Index hide1 The class action lawsuit explains that the advertised hamburgers appear to be 20 percent larger than they appear to be. consumers actually get.2 The federal complaint also alleges that the Wendy’s fast food chain exaggerates the size of 19 hamburgers on their menu.
The class action lawsuit explains that the advertised hamburgers appear to be 20 percent larger than they appear to be. consumers actually get.
Complaints against misleading advertising continue to be the most prominent worldwide by consumers. Two new lawsuits accuse brands like McDonald’s, Wendy’s and Burger King from exaggerating the size of their hamburgers in advertisements, showing much fatter burgers than consumers actually get.
The term misleading advertising refers to one that presents false claims about a product or service that it promotes, with the intention of capturing a large number of consumers.
According to data from the Statista platform, 56.4 percent of users who register on the Internet around the world express concern for not knowing what is true and what is not, so these data reveal that at least we have all been victims of misleading advertising or false newsregardless of the broadcast medium.
McDonald’s, Wendy’s, and Burger King exaggerate the size of hamburgers in their advertising.
The complaint that was filed this week against McDonald’s and Wendy’s in the Eastern District of New York in the United States, claims that fast-food giants use undercooked burgers in their marketing to make their products look bigger.
As stated in the class action lawsuit, the advertised hamburgers appear to be 20 percent larger than they appear to be. consumers really get when they go to McDonald’s and Wendy’s.
“A Wendy’s food stylist has admitted that she misleads and misleads customers by using undercooked patties in hamburger ads,” part of the complaint reads.
In addition, the complaint also alleges that the fast food chain Wendy’s exaggerates the size of 19 burgers on their menu, including their Bourbon Bacon Cheese product.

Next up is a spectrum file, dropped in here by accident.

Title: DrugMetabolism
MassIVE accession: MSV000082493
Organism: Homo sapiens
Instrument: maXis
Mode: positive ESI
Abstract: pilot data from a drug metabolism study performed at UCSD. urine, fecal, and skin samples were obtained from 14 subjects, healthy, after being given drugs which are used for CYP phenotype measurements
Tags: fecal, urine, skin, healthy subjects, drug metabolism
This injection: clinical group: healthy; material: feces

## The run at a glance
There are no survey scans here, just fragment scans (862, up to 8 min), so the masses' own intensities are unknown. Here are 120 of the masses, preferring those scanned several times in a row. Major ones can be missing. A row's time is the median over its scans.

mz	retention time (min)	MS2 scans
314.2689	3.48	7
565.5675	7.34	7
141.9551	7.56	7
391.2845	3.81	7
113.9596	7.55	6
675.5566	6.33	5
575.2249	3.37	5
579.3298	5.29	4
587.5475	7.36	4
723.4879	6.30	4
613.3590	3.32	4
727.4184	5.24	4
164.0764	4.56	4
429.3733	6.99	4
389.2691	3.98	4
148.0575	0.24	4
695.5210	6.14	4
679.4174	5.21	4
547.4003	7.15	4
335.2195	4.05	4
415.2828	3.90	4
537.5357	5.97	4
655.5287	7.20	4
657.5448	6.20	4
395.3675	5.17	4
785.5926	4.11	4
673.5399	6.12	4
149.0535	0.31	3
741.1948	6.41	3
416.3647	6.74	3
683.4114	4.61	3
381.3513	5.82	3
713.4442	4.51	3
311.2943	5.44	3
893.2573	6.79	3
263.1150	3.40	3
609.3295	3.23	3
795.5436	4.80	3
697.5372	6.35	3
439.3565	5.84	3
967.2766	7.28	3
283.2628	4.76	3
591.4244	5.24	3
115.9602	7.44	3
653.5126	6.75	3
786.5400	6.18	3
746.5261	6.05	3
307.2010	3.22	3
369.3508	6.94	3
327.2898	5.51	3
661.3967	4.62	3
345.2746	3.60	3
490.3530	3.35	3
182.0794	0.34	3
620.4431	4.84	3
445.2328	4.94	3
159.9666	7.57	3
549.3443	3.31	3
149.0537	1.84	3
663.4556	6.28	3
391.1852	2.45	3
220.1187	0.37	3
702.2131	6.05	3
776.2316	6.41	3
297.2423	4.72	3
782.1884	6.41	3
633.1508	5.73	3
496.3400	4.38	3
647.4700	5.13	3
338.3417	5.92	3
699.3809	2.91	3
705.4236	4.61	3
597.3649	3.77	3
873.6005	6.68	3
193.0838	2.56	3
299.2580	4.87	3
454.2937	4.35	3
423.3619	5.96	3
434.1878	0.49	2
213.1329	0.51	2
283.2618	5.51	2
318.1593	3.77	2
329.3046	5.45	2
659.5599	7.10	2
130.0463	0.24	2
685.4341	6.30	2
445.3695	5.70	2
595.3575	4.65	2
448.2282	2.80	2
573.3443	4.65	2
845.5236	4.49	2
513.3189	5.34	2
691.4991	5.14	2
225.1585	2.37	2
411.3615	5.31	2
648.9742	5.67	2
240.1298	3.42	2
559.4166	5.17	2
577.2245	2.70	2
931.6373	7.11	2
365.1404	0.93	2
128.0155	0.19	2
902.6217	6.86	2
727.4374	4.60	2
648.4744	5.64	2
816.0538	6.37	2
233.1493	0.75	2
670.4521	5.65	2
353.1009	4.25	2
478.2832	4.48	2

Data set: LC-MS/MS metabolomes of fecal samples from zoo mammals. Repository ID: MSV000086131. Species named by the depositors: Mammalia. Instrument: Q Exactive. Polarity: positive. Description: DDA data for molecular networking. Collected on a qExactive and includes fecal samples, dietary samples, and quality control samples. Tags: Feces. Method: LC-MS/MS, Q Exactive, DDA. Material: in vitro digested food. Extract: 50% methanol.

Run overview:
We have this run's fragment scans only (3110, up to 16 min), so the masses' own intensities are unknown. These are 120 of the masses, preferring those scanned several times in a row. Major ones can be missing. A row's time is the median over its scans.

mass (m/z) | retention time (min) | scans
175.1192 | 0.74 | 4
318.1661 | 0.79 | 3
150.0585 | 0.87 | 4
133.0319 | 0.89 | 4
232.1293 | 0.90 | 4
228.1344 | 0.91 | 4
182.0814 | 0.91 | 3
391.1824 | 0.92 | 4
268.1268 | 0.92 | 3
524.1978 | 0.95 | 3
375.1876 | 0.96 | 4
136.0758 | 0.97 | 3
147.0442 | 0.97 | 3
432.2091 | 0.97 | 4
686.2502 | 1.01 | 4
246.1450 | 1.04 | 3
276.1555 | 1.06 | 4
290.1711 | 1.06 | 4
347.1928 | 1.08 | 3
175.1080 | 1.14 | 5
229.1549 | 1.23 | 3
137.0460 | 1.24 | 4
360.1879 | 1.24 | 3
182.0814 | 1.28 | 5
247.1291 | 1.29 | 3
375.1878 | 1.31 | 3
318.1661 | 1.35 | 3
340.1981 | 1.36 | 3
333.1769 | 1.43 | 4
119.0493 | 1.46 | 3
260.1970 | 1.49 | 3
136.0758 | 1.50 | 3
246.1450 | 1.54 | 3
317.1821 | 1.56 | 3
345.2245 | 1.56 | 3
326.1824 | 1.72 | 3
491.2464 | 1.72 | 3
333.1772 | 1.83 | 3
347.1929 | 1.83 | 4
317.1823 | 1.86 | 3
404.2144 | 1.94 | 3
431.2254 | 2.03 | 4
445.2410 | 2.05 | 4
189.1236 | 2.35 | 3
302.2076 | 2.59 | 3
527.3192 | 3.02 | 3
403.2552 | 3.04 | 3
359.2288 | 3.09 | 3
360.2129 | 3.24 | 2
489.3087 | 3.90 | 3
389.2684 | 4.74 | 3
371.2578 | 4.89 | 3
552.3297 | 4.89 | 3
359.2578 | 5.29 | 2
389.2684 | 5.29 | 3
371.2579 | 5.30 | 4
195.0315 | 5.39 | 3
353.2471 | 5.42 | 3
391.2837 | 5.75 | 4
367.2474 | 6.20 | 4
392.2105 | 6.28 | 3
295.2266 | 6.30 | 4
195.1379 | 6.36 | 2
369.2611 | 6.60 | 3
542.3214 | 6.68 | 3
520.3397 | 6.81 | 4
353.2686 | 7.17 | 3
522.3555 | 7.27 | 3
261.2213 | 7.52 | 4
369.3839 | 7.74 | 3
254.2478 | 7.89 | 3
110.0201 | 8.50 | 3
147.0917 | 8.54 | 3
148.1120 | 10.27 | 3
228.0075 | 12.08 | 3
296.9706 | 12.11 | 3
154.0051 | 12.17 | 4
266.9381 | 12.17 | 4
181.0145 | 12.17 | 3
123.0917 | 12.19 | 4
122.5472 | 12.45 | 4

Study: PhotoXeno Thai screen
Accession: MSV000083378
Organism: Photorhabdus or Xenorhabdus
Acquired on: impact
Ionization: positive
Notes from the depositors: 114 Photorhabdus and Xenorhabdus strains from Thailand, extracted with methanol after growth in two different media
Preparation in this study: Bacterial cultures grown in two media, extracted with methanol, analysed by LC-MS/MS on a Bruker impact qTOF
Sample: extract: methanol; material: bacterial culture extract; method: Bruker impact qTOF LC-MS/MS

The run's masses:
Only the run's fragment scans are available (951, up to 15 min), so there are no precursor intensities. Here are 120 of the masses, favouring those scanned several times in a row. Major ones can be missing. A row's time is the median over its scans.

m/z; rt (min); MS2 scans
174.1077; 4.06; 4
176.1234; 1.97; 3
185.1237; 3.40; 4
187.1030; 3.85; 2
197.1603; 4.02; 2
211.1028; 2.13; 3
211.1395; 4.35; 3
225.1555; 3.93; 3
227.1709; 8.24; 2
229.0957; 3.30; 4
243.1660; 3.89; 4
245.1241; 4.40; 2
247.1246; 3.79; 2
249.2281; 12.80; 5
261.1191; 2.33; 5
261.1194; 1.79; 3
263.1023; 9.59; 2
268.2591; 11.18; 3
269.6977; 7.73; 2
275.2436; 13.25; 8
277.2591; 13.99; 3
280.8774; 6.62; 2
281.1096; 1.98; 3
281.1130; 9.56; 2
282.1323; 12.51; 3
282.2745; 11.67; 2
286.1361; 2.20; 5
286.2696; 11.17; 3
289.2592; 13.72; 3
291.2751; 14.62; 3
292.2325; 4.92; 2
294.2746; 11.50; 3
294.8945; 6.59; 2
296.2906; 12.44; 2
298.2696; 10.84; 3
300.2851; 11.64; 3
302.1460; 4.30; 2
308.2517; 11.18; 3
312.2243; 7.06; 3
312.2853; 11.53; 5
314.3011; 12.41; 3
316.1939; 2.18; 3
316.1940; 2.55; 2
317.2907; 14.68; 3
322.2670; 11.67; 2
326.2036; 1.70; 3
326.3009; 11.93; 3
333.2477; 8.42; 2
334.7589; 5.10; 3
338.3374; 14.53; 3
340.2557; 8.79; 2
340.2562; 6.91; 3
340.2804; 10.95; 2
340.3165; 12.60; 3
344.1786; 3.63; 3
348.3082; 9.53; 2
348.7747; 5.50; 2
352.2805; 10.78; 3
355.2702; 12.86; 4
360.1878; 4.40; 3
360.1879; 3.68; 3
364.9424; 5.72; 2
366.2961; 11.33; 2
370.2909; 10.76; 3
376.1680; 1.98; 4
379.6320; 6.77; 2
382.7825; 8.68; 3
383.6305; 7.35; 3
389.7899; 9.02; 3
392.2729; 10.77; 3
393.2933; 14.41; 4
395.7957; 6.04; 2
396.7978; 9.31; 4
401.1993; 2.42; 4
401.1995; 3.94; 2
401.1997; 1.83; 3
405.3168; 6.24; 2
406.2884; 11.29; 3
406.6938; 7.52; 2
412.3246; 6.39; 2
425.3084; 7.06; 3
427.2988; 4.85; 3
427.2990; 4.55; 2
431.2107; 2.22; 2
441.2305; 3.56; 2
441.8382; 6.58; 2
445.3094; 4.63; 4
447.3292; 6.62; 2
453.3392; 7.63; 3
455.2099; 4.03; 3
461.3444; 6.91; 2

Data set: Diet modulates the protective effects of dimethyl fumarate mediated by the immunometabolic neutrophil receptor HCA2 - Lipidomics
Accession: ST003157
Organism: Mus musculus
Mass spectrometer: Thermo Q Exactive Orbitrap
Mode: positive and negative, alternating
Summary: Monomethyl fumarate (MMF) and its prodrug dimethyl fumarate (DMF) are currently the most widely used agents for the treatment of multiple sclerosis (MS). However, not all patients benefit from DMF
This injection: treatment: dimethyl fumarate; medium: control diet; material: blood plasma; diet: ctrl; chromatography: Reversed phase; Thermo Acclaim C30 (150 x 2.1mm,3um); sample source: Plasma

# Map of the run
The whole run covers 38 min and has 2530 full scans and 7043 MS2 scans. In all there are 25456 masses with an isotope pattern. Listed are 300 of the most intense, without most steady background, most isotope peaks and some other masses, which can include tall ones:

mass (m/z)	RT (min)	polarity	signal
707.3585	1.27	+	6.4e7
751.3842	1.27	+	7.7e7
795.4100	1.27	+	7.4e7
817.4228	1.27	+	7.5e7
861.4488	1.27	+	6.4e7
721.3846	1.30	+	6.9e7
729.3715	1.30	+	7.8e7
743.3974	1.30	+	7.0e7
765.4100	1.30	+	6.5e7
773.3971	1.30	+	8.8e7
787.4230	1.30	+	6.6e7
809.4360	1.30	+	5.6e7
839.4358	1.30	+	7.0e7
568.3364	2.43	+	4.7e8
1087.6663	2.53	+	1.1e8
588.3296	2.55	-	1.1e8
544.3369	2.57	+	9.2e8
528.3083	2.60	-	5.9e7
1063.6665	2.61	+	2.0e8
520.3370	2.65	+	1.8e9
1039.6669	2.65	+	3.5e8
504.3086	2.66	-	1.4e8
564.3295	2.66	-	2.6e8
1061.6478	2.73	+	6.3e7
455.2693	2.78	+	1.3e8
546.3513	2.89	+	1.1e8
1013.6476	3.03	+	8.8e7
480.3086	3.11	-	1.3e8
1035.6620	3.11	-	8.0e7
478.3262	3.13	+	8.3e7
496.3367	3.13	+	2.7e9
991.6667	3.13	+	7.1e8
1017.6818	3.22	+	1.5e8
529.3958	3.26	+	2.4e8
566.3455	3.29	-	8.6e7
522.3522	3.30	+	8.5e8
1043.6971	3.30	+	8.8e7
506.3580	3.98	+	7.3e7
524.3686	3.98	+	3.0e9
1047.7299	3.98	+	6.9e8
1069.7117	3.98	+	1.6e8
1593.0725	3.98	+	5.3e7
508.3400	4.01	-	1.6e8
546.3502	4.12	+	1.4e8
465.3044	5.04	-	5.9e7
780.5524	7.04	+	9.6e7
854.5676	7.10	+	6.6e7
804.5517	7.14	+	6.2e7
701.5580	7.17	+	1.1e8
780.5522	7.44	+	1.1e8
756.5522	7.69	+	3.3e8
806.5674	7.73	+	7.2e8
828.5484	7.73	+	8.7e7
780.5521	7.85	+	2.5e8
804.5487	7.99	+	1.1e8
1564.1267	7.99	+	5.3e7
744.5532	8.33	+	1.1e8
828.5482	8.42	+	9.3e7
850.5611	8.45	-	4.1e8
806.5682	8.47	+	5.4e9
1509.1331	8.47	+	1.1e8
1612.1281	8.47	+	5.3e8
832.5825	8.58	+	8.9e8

While McDonald’s “significantly overestimates the size of all-meat burgers for nearly all menu items in its current ads,” including its signature Big Mac.
The lawsuit against McDonald’s and Wendy’s also includes links to YouTube reviews, including one called Adaryl Fisher Reviews, who evaluated the individual Wendy’s Dave’s Burger against the ad and stated: “…this is worth a dollar…this is not a five dollar hamburger.”
In that same order, the lawsuit alleges that Wendy’s and McDonald’s are “unfairly diverting millions of dollars in sales that would have gone to the competition” due to its misleading advertisements.
This lawsuit is added to another filed in the state of Florida in March by the same three law firms that points to the Burger King brand, where they cite food reviews on YouTube pointing to the fattest burgers in the ads versus the squashed and disappointing food consumers receive.
False advertising lawsuits against food companies have proliferated in recent years, including a 2020 lawsuit against Burger King, which was accused of offering smaller burgers to non-carnivores who order the “Impossible Whopper.” Or the food firm Subway was sued last year for using fake tuna in its sandwiches, which the company denied.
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